Evolution points towards common ancestry. This in turn implies genetic similarity, especially in those genes controlling fundamental processes, and it turns out from Nurse’s work that one gene of central interest in connection with yeast cell division also turns out to be involved in human cell division, and hence in human cancers.

Evolution-denying creationism implies renouncing huge areas of science, something that many of us tend to think of as a mainly American problem. Nurse’s early experience shows otherwise. Learning about evolution at school, he suggested to his Baptist minister that Genesis was not literally true, but a description of God’s workings, framed in the language of its time. The minister replied that faith in the literal truth of Genesis was essential, Nurse left his church, and so began his transition from religious belief to sceptical agnosticism.

But how do the processes of life actually happen, at the most fundamental level? For this, we need to consider life as chemistry. One of the simplest of chemical reactions carried out by living things, and one of the longest exploited by humanity, is fermentation, the conversion of sugars to other substances, including alcohol, with carbon dioxide as by-product. The book discusses this example, how the reaction is, as Pasteur showed, carried out by yeast cells, and how, even if these cells are disrupted, it can be carried out by catalytically active proteins (enzymes) that they contained. The rest of the chapter takes us through the basic processes of metabolism and energy storage in living cells, including discussion of such subjects as the protein pump, phosphorylation and its role in cell division, and the use of ATP2 as energy store. This is the most demanding chapter in the book, and non-scientists will, I expect, find parts of it very heavy going. Nonetheless, it is full of rewarding and memorable insights. Consider, for example, this explanation of enzyme specificity:

In a cell, the same string of amino acids will always try to form the same specific shape. This leap from the one-dimensional to 3-dimensional is crucial, since it means each protein has a distinctive physical shape and a unique set of chemical properties. As a result cells can build enzymes in such a way that they fit together very precisely with the chemical substances they work on.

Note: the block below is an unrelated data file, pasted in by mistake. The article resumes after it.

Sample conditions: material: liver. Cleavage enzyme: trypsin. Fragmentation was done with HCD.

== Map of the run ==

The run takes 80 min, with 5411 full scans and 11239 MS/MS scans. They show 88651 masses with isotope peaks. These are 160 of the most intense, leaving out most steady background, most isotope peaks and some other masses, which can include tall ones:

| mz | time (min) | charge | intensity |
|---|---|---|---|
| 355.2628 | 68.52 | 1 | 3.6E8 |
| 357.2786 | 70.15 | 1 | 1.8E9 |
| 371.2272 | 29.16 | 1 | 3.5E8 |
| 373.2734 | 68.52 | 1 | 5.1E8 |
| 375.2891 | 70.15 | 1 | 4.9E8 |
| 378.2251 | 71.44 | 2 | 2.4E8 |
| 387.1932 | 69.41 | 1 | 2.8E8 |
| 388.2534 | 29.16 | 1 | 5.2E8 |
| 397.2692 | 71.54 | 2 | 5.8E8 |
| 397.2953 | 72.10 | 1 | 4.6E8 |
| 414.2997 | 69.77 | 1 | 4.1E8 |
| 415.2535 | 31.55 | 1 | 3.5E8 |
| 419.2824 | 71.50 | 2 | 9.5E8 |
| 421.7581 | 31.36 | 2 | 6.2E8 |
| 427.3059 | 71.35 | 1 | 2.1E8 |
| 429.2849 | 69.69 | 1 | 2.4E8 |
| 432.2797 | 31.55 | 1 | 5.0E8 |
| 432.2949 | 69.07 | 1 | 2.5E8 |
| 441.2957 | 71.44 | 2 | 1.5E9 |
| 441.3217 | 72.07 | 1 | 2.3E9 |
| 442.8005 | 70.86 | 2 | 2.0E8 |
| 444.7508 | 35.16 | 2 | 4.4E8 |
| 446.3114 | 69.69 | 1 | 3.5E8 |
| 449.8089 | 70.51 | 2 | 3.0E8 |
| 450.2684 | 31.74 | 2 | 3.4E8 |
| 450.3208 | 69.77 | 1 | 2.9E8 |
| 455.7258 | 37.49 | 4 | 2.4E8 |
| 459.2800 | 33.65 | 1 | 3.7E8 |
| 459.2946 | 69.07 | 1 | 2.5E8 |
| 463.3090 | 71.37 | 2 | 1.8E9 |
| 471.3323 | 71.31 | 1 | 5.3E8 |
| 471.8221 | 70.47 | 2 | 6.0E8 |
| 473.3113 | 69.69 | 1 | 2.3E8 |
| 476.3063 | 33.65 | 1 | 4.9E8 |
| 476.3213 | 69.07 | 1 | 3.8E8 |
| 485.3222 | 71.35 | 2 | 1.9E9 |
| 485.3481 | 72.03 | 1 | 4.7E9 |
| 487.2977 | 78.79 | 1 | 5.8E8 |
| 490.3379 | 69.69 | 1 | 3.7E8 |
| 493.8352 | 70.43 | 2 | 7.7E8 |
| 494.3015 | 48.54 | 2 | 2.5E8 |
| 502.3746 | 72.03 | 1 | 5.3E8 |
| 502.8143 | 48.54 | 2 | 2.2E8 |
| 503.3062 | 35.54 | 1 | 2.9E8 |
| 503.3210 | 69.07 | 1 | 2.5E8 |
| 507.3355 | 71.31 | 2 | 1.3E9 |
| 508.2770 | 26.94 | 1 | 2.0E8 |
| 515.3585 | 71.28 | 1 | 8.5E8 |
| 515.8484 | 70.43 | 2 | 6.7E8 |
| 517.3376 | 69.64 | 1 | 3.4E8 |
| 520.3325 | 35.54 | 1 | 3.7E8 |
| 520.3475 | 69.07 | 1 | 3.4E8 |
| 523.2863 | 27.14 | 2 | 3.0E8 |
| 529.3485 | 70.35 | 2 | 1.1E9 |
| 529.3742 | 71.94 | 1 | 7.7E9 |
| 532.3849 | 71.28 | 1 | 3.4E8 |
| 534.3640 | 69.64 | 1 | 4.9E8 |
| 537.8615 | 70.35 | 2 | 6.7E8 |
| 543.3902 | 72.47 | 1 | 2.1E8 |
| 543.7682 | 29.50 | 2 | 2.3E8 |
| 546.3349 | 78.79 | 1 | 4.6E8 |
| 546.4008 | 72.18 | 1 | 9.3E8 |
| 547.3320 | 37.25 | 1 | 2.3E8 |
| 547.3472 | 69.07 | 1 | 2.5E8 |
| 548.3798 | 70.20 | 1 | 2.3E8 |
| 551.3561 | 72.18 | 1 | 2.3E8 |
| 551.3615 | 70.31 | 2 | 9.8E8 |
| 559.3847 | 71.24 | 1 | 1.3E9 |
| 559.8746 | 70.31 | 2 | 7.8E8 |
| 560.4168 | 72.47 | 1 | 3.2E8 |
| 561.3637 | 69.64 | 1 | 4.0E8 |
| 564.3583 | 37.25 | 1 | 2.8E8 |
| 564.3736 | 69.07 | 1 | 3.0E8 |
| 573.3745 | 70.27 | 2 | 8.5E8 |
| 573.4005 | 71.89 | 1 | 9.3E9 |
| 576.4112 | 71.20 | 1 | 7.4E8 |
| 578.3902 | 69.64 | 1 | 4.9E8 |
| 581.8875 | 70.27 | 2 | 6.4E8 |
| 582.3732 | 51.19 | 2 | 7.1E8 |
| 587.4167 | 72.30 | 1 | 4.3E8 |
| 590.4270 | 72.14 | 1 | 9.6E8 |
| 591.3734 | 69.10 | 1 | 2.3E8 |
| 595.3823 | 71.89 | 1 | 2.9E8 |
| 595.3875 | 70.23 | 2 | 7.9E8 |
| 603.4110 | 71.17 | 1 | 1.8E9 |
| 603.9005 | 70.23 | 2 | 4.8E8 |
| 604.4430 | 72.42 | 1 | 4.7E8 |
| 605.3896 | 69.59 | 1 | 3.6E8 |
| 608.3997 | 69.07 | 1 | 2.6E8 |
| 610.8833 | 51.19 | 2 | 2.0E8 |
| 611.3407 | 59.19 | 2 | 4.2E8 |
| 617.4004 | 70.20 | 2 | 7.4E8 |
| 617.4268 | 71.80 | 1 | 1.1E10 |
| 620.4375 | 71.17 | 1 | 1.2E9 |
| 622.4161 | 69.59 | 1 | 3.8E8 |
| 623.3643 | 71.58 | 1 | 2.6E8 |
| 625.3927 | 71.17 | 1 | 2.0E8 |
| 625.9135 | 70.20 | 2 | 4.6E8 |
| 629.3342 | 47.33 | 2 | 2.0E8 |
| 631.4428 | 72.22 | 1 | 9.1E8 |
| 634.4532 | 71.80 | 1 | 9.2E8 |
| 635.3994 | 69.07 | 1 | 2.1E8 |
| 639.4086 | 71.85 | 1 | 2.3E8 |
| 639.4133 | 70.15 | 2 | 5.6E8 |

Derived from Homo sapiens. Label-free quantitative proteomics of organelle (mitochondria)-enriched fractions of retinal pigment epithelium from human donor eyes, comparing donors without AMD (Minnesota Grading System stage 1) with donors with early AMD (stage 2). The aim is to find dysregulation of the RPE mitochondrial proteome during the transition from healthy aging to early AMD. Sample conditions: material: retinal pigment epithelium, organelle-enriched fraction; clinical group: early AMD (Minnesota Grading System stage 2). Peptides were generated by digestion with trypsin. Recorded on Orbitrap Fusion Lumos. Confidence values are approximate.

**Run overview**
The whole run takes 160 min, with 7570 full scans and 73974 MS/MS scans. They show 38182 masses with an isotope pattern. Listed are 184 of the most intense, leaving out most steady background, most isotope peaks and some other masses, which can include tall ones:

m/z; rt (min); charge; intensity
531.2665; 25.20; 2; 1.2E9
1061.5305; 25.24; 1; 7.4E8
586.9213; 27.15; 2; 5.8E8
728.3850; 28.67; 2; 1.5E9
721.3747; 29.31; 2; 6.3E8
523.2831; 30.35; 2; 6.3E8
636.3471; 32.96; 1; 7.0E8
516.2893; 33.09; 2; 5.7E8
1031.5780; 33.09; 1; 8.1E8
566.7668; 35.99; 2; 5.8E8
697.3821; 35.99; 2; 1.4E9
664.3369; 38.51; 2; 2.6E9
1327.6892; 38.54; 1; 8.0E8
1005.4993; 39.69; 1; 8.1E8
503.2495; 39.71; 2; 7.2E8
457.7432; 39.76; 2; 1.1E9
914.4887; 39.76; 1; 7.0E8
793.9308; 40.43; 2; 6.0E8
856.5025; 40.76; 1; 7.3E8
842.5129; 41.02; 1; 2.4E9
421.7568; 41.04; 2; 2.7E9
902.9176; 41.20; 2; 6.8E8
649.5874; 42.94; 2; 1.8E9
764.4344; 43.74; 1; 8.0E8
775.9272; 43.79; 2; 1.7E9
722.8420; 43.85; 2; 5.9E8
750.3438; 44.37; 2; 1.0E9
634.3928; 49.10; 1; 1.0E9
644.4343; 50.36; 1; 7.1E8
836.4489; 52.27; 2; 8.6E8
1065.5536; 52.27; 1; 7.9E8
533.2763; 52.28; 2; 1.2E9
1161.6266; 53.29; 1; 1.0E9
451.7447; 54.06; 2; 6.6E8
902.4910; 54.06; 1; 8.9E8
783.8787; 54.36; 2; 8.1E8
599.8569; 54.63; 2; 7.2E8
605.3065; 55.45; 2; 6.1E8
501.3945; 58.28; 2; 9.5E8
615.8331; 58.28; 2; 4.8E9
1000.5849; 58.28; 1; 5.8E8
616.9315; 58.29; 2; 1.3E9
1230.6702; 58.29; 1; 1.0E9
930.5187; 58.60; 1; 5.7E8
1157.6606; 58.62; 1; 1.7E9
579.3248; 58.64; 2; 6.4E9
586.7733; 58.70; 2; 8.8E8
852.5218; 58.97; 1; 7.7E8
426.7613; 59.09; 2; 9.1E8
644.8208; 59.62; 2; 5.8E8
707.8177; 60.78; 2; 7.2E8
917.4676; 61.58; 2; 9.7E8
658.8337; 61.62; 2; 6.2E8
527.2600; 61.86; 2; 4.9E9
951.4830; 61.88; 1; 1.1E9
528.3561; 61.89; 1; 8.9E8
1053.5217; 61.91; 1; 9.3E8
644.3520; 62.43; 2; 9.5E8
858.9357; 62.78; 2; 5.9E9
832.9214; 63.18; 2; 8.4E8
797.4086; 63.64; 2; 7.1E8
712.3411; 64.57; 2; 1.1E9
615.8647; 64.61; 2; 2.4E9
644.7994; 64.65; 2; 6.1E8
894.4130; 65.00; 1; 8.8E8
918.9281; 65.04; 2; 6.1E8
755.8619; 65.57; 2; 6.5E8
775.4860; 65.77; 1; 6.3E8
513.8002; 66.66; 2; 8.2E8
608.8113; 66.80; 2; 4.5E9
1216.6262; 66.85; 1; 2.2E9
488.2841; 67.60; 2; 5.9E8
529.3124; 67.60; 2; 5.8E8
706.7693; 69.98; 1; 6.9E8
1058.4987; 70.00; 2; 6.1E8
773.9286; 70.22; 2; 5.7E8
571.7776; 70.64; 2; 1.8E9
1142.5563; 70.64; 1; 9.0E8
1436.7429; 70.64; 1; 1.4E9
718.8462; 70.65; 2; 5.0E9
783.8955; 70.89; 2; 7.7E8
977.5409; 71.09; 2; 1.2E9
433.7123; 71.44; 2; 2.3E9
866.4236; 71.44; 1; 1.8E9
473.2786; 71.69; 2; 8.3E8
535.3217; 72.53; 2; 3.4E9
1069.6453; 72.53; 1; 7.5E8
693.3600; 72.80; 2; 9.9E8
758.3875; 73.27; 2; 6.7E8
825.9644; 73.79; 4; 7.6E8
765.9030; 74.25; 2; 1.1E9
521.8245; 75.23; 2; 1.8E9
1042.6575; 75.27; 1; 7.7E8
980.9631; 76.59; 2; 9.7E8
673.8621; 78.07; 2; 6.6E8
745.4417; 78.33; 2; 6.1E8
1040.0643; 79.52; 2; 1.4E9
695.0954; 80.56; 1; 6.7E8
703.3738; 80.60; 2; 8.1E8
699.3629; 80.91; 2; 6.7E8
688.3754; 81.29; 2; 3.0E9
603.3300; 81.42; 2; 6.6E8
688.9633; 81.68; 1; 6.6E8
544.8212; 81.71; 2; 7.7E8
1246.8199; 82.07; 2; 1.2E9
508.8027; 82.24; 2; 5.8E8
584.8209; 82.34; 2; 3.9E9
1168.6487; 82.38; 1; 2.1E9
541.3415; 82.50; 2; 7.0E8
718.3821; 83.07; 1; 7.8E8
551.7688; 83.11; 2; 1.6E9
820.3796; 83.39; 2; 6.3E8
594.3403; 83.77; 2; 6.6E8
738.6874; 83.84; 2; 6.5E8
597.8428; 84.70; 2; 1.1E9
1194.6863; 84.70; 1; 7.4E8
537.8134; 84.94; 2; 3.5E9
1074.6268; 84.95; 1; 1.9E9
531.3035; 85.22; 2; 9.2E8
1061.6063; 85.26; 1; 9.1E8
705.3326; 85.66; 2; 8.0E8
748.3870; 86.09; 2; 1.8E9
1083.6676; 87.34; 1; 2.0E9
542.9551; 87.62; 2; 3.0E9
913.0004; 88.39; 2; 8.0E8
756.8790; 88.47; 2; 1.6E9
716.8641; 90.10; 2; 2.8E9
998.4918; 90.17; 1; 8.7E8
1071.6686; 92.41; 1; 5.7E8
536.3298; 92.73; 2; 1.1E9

The fifth step is to consider life as information. Information is essential to biological functioning. The butterfly that entranced the author as a child was receiving and acting on information about its surroundings as it went about seeking food and a mate, and avoiding threats. Living things and their components are the only natural systems that can be discussed in terms of function, and functioning means responding to information about the local environment, from the molecular scale upwards. Information is also required for the construction of living things. As we have seen, it is DNA that stores that information, in the form of its four-letter alphabet.  Information management is also involved in gene regulation, which in complex organisms decides in which way a cell will develop. A liver cell, a nerve cell, and a bone-making cell all contain the same DNA, but only certain parts are used in each one of them. Then there is the cellular response to the external environment, as when, in the case of bacteria that can feed on more than one kind of sugar, using different enzymes for each one, the sugars themselves are co-opted into the switching system that turns parts of the DNA on or off, and thus determines which enzymes are made.